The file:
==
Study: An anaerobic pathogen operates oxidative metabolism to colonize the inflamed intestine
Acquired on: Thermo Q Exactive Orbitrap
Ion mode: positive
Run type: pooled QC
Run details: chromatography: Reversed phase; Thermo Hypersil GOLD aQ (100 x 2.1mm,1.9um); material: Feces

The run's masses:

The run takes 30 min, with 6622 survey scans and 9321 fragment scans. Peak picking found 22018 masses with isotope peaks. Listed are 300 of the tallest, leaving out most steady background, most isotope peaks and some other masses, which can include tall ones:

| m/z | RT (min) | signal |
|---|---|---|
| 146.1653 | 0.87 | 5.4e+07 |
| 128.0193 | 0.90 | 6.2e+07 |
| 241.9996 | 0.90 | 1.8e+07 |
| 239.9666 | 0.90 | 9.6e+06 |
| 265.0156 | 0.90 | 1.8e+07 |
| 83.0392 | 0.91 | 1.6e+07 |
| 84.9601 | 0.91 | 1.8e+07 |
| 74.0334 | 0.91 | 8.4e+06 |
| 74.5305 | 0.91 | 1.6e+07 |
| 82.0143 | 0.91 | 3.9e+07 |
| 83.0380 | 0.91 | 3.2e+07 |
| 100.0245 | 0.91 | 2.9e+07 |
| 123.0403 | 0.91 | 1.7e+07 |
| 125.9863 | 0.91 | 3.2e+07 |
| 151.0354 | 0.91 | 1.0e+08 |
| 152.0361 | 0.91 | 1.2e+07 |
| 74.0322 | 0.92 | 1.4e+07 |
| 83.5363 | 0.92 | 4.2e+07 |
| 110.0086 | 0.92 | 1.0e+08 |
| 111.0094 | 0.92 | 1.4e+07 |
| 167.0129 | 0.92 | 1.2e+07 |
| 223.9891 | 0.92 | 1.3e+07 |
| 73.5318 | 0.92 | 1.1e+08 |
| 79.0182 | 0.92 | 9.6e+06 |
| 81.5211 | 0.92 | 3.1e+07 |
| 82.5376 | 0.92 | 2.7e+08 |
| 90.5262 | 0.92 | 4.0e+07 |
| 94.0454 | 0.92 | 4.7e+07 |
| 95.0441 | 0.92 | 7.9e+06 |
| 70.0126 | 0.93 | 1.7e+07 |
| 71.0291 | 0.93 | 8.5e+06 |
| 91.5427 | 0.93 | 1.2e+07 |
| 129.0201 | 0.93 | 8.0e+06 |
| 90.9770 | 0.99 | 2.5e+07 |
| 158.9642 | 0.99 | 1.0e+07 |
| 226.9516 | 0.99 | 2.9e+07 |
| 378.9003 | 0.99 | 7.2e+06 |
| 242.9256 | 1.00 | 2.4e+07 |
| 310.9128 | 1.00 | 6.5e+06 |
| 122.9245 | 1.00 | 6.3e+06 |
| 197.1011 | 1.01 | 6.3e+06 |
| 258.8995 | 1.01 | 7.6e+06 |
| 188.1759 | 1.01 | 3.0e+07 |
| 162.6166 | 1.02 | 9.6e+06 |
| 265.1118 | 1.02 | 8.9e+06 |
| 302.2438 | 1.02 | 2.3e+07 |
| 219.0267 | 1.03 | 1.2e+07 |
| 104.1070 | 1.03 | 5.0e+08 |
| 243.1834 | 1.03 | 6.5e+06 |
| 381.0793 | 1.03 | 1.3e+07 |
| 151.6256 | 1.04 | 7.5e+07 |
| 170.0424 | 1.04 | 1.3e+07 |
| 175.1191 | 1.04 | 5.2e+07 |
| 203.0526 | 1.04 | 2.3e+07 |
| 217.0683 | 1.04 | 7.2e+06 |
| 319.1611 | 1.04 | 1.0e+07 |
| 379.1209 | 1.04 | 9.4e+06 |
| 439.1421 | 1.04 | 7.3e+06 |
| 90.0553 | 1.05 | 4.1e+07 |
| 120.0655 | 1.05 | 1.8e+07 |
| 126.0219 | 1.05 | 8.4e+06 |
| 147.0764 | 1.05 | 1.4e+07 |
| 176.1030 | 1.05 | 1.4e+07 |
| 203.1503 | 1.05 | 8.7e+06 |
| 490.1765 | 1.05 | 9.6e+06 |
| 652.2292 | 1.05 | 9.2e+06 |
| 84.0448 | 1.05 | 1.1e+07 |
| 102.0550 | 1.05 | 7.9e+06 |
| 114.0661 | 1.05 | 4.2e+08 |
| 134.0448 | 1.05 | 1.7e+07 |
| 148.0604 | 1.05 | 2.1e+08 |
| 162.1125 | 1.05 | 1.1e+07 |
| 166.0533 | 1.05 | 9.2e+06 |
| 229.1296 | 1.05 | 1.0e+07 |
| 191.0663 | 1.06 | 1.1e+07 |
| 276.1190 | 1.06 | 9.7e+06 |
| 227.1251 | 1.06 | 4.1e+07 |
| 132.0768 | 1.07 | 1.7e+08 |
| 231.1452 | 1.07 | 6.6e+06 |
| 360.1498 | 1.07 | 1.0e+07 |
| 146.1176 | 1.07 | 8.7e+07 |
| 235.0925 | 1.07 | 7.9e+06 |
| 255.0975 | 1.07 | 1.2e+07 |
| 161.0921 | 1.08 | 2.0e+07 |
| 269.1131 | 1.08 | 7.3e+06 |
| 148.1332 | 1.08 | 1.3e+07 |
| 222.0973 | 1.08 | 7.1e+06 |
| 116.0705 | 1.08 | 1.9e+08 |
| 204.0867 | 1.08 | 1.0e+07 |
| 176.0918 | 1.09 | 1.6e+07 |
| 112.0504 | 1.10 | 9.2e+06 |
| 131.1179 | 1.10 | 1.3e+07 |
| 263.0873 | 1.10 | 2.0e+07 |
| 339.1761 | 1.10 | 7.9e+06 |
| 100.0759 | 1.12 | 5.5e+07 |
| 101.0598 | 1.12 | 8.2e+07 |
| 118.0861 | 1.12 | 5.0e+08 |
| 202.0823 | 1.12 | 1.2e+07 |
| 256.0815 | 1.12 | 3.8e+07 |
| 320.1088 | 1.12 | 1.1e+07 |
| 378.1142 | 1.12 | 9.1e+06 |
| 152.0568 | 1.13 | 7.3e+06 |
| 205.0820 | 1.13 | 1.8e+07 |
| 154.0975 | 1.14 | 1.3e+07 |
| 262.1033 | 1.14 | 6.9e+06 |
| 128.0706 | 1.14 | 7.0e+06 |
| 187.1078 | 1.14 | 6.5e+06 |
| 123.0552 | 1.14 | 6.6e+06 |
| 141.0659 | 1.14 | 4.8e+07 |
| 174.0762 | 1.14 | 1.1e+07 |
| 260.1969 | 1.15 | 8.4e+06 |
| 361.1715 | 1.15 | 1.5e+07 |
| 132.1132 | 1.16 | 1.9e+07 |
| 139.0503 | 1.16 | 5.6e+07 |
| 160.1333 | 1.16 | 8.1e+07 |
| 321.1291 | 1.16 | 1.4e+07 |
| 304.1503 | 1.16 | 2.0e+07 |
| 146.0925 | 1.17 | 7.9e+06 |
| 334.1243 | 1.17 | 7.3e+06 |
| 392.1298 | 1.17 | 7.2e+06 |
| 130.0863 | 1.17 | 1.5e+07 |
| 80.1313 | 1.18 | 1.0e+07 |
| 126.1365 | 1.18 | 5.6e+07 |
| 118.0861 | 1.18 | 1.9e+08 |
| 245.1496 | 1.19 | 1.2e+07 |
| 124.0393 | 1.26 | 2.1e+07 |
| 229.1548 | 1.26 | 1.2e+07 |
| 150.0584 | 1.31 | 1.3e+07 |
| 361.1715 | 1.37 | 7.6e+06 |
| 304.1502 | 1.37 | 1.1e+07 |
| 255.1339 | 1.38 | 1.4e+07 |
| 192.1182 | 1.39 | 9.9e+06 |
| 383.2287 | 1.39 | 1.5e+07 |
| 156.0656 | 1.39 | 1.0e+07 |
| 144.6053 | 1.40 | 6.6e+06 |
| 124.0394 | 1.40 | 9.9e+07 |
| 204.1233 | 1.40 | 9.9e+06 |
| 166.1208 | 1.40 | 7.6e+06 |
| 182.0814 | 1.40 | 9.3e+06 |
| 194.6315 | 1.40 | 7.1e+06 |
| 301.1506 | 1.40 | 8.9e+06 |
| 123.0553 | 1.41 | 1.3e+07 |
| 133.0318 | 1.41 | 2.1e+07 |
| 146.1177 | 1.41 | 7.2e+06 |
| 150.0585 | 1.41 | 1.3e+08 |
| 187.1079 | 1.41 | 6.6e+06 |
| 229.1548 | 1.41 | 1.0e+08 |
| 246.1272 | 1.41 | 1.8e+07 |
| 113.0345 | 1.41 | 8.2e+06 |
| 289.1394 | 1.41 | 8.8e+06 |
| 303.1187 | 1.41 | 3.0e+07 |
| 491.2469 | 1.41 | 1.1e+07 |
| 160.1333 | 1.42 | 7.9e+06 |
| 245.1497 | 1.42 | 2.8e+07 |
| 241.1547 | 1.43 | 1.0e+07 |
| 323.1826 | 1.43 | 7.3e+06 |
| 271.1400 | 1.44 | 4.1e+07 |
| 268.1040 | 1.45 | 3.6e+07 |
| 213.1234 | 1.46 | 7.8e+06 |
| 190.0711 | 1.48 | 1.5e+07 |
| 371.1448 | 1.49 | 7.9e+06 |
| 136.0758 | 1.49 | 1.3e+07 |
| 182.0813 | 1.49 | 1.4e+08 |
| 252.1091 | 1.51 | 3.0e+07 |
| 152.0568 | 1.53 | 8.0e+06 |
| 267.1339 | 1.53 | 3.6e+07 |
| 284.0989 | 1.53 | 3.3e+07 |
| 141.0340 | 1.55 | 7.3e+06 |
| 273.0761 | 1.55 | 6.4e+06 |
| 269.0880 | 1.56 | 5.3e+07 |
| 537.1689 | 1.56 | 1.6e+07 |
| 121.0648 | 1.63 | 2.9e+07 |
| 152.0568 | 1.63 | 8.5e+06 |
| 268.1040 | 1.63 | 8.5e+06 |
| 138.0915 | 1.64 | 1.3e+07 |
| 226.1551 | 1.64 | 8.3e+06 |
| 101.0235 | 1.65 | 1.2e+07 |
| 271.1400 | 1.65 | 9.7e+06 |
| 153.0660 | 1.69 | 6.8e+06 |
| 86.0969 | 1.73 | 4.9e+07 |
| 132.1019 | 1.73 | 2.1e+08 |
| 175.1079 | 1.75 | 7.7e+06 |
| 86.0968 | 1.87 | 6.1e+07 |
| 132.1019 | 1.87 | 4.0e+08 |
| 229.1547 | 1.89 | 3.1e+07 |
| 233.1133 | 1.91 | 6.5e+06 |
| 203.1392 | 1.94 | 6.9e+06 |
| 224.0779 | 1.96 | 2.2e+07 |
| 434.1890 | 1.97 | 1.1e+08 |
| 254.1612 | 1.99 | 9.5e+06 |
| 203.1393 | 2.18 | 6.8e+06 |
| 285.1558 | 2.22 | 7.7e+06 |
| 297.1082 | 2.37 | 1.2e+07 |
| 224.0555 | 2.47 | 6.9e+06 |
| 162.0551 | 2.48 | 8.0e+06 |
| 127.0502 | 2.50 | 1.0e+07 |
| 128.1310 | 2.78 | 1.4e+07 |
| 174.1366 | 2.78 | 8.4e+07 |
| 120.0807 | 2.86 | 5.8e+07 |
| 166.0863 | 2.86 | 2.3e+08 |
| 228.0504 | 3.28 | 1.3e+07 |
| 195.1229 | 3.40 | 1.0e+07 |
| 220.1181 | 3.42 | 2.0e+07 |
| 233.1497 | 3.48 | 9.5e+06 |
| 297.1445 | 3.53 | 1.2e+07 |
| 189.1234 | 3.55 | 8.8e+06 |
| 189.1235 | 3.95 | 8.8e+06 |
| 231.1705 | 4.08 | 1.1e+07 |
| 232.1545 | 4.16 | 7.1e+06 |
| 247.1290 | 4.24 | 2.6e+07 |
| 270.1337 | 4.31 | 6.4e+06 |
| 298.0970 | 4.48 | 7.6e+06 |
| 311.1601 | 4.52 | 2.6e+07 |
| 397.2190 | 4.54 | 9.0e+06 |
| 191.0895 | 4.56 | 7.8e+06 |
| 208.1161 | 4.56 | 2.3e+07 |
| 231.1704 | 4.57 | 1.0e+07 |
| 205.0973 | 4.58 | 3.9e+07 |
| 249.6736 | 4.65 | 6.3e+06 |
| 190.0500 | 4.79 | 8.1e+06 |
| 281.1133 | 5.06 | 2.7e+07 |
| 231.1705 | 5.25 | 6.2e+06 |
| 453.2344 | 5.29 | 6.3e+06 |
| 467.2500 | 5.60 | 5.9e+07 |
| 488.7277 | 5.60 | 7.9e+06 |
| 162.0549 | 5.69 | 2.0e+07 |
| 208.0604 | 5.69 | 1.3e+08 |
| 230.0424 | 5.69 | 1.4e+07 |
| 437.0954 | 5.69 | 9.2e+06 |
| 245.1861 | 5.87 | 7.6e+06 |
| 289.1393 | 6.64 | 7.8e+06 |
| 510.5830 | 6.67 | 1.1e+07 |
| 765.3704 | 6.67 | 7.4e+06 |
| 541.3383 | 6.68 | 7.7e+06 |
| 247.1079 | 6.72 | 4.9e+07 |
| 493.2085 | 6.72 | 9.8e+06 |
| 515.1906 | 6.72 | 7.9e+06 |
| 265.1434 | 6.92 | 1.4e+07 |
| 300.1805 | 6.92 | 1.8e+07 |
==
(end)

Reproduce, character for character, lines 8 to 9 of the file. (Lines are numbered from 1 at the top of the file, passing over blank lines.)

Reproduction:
| m/z | RT (min) | signal |
|---|---|---|